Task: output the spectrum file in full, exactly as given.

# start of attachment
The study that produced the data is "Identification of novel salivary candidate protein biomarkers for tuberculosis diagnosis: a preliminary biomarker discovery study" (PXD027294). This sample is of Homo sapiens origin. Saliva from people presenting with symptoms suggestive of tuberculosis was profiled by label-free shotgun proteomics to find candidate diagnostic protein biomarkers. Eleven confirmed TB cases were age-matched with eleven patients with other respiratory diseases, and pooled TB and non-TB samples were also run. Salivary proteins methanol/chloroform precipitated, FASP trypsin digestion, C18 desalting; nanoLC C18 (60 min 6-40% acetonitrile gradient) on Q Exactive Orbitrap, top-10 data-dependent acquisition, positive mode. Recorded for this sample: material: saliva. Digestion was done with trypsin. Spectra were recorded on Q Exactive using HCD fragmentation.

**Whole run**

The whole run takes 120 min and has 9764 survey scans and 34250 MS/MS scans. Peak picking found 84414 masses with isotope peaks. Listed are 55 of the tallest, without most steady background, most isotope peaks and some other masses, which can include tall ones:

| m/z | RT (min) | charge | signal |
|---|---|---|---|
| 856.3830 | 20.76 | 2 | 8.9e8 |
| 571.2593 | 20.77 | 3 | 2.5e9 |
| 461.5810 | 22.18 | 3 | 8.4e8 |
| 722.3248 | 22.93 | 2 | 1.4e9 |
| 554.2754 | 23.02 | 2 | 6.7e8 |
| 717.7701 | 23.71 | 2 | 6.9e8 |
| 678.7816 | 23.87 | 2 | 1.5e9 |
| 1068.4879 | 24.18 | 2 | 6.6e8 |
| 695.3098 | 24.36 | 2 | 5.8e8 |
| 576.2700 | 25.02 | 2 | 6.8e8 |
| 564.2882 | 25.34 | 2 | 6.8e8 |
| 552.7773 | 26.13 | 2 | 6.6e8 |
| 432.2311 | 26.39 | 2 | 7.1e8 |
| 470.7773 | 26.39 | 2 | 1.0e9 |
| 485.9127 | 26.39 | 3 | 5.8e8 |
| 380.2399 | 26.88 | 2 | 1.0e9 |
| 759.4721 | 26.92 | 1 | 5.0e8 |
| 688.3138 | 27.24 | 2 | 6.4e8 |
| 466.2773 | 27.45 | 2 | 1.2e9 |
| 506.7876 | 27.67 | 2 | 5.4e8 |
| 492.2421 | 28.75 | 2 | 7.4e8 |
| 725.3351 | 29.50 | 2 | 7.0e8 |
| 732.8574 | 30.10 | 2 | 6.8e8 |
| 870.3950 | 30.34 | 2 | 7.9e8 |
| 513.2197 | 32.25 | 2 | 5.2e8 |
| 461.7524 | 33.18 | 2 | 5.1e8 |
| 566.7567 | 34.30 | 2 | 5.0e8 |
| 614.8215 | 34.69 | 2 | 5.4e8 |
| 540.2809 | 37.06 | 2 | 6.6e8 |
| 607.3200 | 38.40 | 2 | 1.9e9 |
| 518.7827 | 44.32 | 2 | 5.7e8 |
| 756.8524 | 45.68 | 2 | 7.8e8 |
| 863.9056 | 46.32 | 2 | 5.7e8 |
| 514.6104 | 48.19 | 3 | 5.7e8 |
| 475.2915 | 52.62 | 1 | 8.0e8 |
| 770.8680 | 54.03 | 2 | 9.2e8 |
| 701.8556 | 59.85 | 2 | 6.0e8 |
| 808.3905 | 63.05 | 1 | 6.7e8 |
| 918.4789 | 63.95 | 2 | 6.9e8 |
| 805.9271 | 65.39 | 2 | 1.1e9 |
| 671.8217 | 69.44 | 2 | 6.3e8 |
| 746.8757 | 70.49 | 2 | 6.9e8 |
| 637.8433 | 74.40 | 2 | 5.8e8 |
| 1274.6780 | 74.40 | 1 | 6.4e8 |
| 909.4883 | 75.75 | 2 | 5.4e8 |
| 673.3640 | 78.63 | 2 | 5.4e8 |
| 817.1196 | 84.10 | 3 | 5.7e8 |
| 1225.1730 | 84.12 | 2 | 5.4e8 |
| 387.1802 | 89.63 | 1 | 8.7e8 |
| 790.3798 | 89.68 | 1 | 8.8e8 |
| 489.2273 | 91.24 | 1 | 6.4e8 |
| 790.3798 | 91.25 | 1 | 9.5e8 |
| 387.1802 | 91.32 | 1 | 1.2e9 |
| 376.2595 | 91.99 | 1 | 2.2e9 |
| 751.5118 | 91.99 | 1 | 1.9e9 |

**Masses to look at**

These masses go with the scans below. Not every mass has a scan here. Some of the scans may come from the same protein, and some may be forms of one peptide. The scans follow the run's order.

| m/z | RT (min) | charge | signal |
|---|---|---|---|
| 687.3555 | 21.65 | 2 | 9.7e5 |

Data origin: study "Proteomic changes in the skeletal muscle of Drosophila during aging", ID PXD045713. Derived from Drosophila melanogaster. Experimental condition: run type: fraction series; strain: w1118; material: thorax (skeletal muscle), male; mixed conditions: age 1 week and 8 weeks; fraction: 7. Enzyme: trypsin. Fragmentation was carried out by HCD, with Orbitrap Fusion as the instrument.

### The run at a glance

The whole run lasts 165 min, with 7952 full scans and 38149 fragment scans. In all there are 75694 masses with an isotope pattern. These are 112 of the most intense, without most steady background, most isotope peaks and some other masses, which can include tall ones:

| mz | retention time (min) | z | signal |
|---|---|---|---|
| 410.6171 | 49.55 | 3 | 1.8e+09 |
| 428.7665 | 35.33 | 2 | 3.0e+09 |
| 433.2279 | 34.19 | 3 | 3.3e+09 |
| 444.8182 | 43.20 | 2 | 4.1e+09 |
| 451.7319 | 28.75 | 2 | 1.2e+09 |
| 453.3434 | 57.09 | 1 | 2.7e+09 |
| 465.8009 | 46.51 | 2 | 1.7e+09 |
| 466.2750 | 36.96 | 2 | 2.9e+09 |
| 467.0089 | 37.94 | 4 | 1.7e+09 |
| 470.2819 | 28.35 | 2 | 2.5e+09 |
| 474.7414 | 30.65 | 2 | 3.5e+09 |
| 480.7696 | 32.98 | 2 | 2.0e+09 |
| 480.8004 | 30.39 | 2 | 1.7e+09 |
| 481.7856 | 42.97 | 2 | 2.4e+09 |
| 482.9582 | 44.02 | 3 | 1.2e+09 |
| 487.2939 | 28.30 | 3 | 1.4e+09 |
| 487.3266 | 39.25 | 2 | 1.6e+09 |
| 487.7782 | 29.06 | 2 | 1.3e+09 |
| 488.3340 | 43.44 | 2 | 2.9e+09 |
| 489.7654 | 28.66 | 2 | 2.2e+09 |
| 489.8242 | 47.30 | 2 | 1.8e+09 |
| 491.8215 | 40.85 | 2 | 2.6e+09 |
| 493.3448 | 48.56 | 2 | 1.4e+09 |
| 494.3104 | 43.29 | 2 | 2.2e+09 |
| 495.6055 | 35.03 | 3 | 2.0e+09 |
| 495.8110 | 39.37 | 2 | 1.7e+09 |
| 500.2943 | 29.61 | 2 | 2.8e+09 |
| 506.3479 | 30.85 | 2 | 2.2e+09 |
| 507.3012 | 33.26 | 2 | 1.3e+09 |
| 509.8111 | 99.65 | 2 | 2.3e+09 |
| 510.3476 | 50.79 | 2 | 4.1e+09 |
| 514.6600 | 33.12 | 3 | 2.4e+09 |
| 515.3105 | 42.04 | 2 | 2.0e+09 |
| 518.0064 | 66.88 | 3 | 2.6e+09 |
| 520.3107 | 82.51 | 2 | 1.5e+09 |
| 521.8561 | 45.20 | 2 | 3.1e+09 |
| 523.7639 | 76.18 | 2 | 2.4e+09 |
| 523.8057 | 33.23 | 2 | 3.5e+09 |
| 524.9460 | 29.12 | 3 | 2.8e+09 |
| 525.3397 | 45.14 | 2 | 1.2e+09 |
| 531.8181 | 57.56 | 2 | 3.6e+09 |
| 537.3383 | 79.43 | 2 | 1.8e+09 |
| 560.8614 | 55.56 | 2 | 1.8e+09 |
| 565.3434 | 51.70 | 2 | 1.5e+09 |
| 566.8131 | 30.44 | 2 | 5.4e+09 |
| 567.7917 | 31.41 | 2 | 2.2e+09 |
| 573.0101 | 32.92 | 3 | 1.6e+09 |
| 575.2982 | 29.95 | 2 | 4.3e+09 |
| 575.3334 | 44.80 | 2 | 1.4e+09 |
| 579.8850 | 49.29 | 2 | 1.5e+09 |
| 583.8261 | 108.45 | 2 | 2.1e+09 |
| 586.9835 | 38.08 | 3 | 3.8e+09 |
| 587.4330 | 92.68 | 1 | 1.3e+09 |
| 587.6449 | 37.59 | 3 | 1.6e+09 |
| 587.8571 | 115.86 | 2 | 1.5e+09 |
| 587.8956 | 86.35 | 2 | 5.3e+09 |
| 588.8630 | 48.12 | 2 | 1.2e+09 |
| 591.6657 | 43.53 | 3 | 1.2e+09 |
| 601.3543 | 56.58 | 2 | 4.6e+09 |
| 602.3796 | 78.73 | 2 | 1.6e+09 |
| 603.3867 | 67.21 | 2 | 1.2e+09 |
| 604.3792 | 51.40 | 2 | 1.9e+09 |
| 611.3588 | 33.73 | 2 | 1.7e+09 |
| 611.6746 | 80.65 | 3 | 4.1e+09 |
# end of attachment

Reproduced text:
The study that produced the data is "Identification of novel salivary candidate protein biomarkers for tuberculosis diagnosis: a preliminary biomarker discovery study" (PXD027294). This sample is of Homo sapiens origin. Saliva from people presenting with symptoms suggestive of tuberculosis was profiled by label-free shotgun proteomics to find candidate diagnostic protein biomarkers. Eleven confirmed TB cases were age-matched with eleven patients with other respiratory diseases, and pooled TB and non-TB samples were also run. Salivary proteins methanol/chloroform precipitated, FASP trypsin digestion, C18 desalting; nanoLC C18 (60 min 6-40% acetonitrile gradient) on Q Exactive Orbitrap, top-10 data-dependent acquisition, positive mode. Recorded for this sample: material: saliva. Digestion was done with trypsin. Spectra were recorded on Q Exactive using HCD fragmentation.

**Whole run**

The whole run takes 120 min and has 9764 survey scans and 34250 MS/MS scans. Peak picking found 84414 masses with isotope peaks. Listed are 55 of the tallest, without most steady background, most isotope peaks and some other masses, which can include tall ones:

| m/z | RT (min) | charge | signal |
|---|---|---|---|
| 856.3830 | 20.76 | 2 | 8.9e8 |
| 571.2593 | 20.77 | 3 | 2.5e9 |
| 461.5810 | 22.18 | 3 | 8.4e8 |
| 722.3248 | 22.93 | 2 | 1.4e9 |
| 554.2754 | 23.02 | 2 | 6.7e8 |
| 717.7701 | 23.71 | 2 | 6.9e8 |
| 678.7816 | 23.87 | 2 | 1.5e9 |
| 1068.4879 | 24.18 | 2 | 6.6e8 |
| 695.3098 | 24.36 | 2 | 5.8e8 |
| 576.2700 | 25.02 | 2 | 6.8e8 |
| 564.2882 | 25.34 | 2 | 6.8e8 |
| 552.7773 | 26.13 | 2 | 6.6e8 |
| 432.2311 | 26.39 | 2 | 7.1e8 |
| 470.7773 | 26.39 | 2 | 1.0e9 |
| 485.9127 | 26.39 | 3 | 5.8e8 |
| 380.2399 | 26.88 | 2 | 1.0e9 |
| 759.4721 | 26.92 | 1 | 5.0e8 |
| 688.3138 | 27.24 | 2 | 6.4e8 |
| 466.2773 | 27.45 | 2 | 1.2e9 |
| 506.7876 | 27.67 | 2 | 5.4e8 |
| 492.2421 | 28.75 | 2 | 7.4e8 |
| 725.3351 | 29.50 | 2 | 7.0e8 |
| 732.8574 | 30.10 | 2 | 6.8e8 |
| 870.3950 | 30.34 | 2 | 7.9e8 |
| 513.2197 | 32.25 | 2 | 5.2e8 |
| 461.7524 | 33.18 | 2 | 5.1e8 |
| 566.7567 | 34.30 | 2 | 5.0e8 |
| 614.8215 | 34.69 | 2 | 5.4e8 |
| 540.2809 | 37.06 | 2 | 6.6e8 |
| 607.3200 | 38.40 | 2 | 1.9e9 |
| 518.7827 | 44.32 | 2 | 5.7e8 |
| 756.8524 | 45.68 | 2 | 7.8e8 |
| 863.9056 | 46.32 | 2 | 5.7e8 |
| 514.6104 | 48.19 | 3 | 5.7e8 |
| 475.2915 | 52.62 | 1 | 8.0e8 |
| 770.8680 | 54.03 | 2 | 9.2e8 |
| 701.8556 | 59.85 | 2 | 6.0e8 |
| 808.3905 | 63.05 | 1 | 6.7e8 |
| 918.4789 | 63.95 | 2 | 6.9e8 |
| 805.9271 | 65.39 | 2 | 1.1e9 |
| 671.8217 | 69.44 | 2 | 6.3e8 |
| 746.8757 | 70.49 | 2 | 6.9e8 |
| 637.8433 | 74.40 | 2 | 5.8e8 |
| 1274.6780 | 74.40 | 1 | 6.4e8 |
| 909.4883 | 75.75 | 2 | 5.4e8 |
| 673.3640 | 78.63 | 2 | 5.4e8 |
| 817.1196 | 84.10 | 3 | 5.7e8 |
| 1225.1730 | 84.12 | 2 | 5.4e8 |
| 387.1802 | 89.63 | 1 | 8.7e8 |
| 790.3798 | 89.68 | 1 | 8.8e8 |
| 489.2273 | 91.24 | 1 | 6.4e8 |
| 790.3798 | 91.25 | 1 | 9.5e8 |
| 387.1802 | 91.32 | 1 | 1.2e9 |
| 376.2595 | 91.99 | 1 | 2.2e9 |
| 751.5118 | 91.99 | 1 | 1.9e9 |

**Masses to look at**

These masses go with the scans below. Not every mass has a scan here. Some of the scans may come from the same protein, and some may be forms of one peptide. The scans follow the run's order.

| m/z | RT (min) | charge | signal |
|---|---|---|---|
| 687.3555 | 21.65 | 2 | 9.7e5 |

Data origin: study "Proteomic changes in the skeletal muscle of Drosophila during aging", ID PXD045713. Derived from Drosophila melanogaster. Experimental condition: run type: fraction series; strain: w1118; material: thorax (skeletal muscle), male; mixed conditions: age 1 week and 8 weeks; fraction: 7. Enzyme: trypsin. Fragmentation was carried out by HCD, with Orbitrap Fusion as the instrument.

### The run at a glance

The whole run lasts 165 min, with 7952 full scans and 38149 fragment scans. In all there are 75694 masses with an isotope pattern. These are 112 of the most intense, without most steady background, most isotope peaks and some other masses, which can include tall ones:

| mz | retention time (min) | z | signal |
|---|---|---|---|
| 410.6171 | 49.55 | 3 | 1.8e+09 |
| 428.7665 | 35.33 | 2 | 3.0e+09 |
| 433.2279 | 34.19 | 3 | 3.3e+09 |
| 444.8182 | 43.20 | 2 | 4.1e+09 |
| 451.7319 | 28.75 | 2 | 1.2e+09 |
| 453.3434 | 57.09 | 1 | 2.7e+09 |
| 465.8009 | 46.51 | 2 | 1.7e+09 |
| 466.2750 | 36.96 | 2 | 2.9e+09 |
| 467.0089 | 37.94 | 4 | 1.7e+09 |
| 470.2819 | 28.35 | 2 | 2.5e+09 |
| 474.7414 | 30.65 | 2 | 3.5e+09 |
| 480.7696 | 32.98 | 2 | 2.0e+09 |
| 480.8004 | 30.39 | 2 | 1.7e+09 |
| 481.7856 | 42.97 | 2 | 2.4e+09 |
| 482.9582 | 44.02 | 3 | 1.2e+09 |
| 487.2939 | 28.30 | 3 | 1.4e+09 |
| 487.3266 | 39.25 | 2 | 1.6e+09 |
| 487.7782 | 29.06 | 2 | 1.3e+09 |
| 488.3340 | 43.44 | 2 | 2.9e+09 |
| 489.7654 | 28.66 | 2 | 2.2e+09 |
| 489.8242 | 47.30 | 2 | 1.8e+09 |
| 491.8215 | 40.85 | 2 | 2.6e+09 |
| 493.3448 | 48.56 | 2 | 1.4e+09 |
| 494.3104 | 43.29 | 2 | 2.2e+09 |
| 495.6055 | 35.03 | 3 | 2.0e+09 |
| 495.8110 | 39.37 | 2 | 1.7e+09 |
| 500.2943 | 29.61 | 2 | 2.8e+09 |
| 506.3479 | 30.85 | 2 | 2.2e+09 |
| 507.3012 | 33.26 | 2 | 1.3e+09 |
| 509.8111 | 99.65 | 2 | 2.3e+09 |
| 510.3476 | 50.79 | 2 | 4.1e+09 |
| 514.6600 | 33.12 | 3 | 2.4e+09 |
| 515.3105 | 42.04 | 2 | 2.0e+09 |
| 518.0064 | 66.88 | 3 | 2.6e+09 |
| 520.3107 | 82.51 | 2 | 1.5e+09 |
| 521.8561 | 45.20 | 2 | 3.1e+09 |
| 523.7639 | 76.18 | 2 | 2.4e+09 |
| 523.8057 | 33.23 | 2 | 3.5e+09 |
| 524.9460 | 29.12 | 3 | 2.8e+09 |
| 525.3397 | 45.14 | 2 | 1.2e+09 |
| 531.8181 | 57.56 | 2 | 3.6e+09 |
| 537.3383 | 79.43 | 2 | 1.8e+09 |
| 560.8614 | 55.56 | 2 | 1.8e+09 |
| 565.3434 | 51.70 | 2 | 1.5e+09 |
| 566.8131 | 30.44 | 2 | 5.4e+09 |
| 567.7917 | 31.41 | 2 | 2.2e+09 |
| 573.0101 | 32.92 | 3 | 1.6e+09 |
| 575.2982 | 29.95 | 2 | 4.3e+09 |
| 575.3334 | 44.80 | 2 | 1.4e+09 |
| 579.8850 | 49.29 | 2 | 1.5e+09 |
| 583.8261 | 108.45 | 2 | 2.1e+09 |
| 586.9835 | 38.08 | 3 | 3.8e+09 |
| 587.4330 | 92.68 | 1 | 1.3e+09 |
| 587.6449 | 37.59 | 3 | 1.6e+09 |
| 587.8571 | 115.86 | 2 | 1.5e+09 |
| 587.8956 | 86.35 | 2 | 5.3e+09 |
| 588.8630 | 48.12 | 2 | 1.2e+09 |
| 591.6657 | 43.53 | 3 | 1.2e+09 |
| 601.3543 | 56.58 | 2 | 4.6e+09 |
| 602.3796 | 78.73 | 2 | 1.6e+09 |
| 603.3867 | 67.21 | 2 | 1.2e+09 |
| 604.3792 | 51.40 | 2 | 1.9e+09 |
| 611.3588 | 33.73 | 2 | 1.7e+09 |
| 611.6746 | 80.65 | 3 | 4.1e+09 |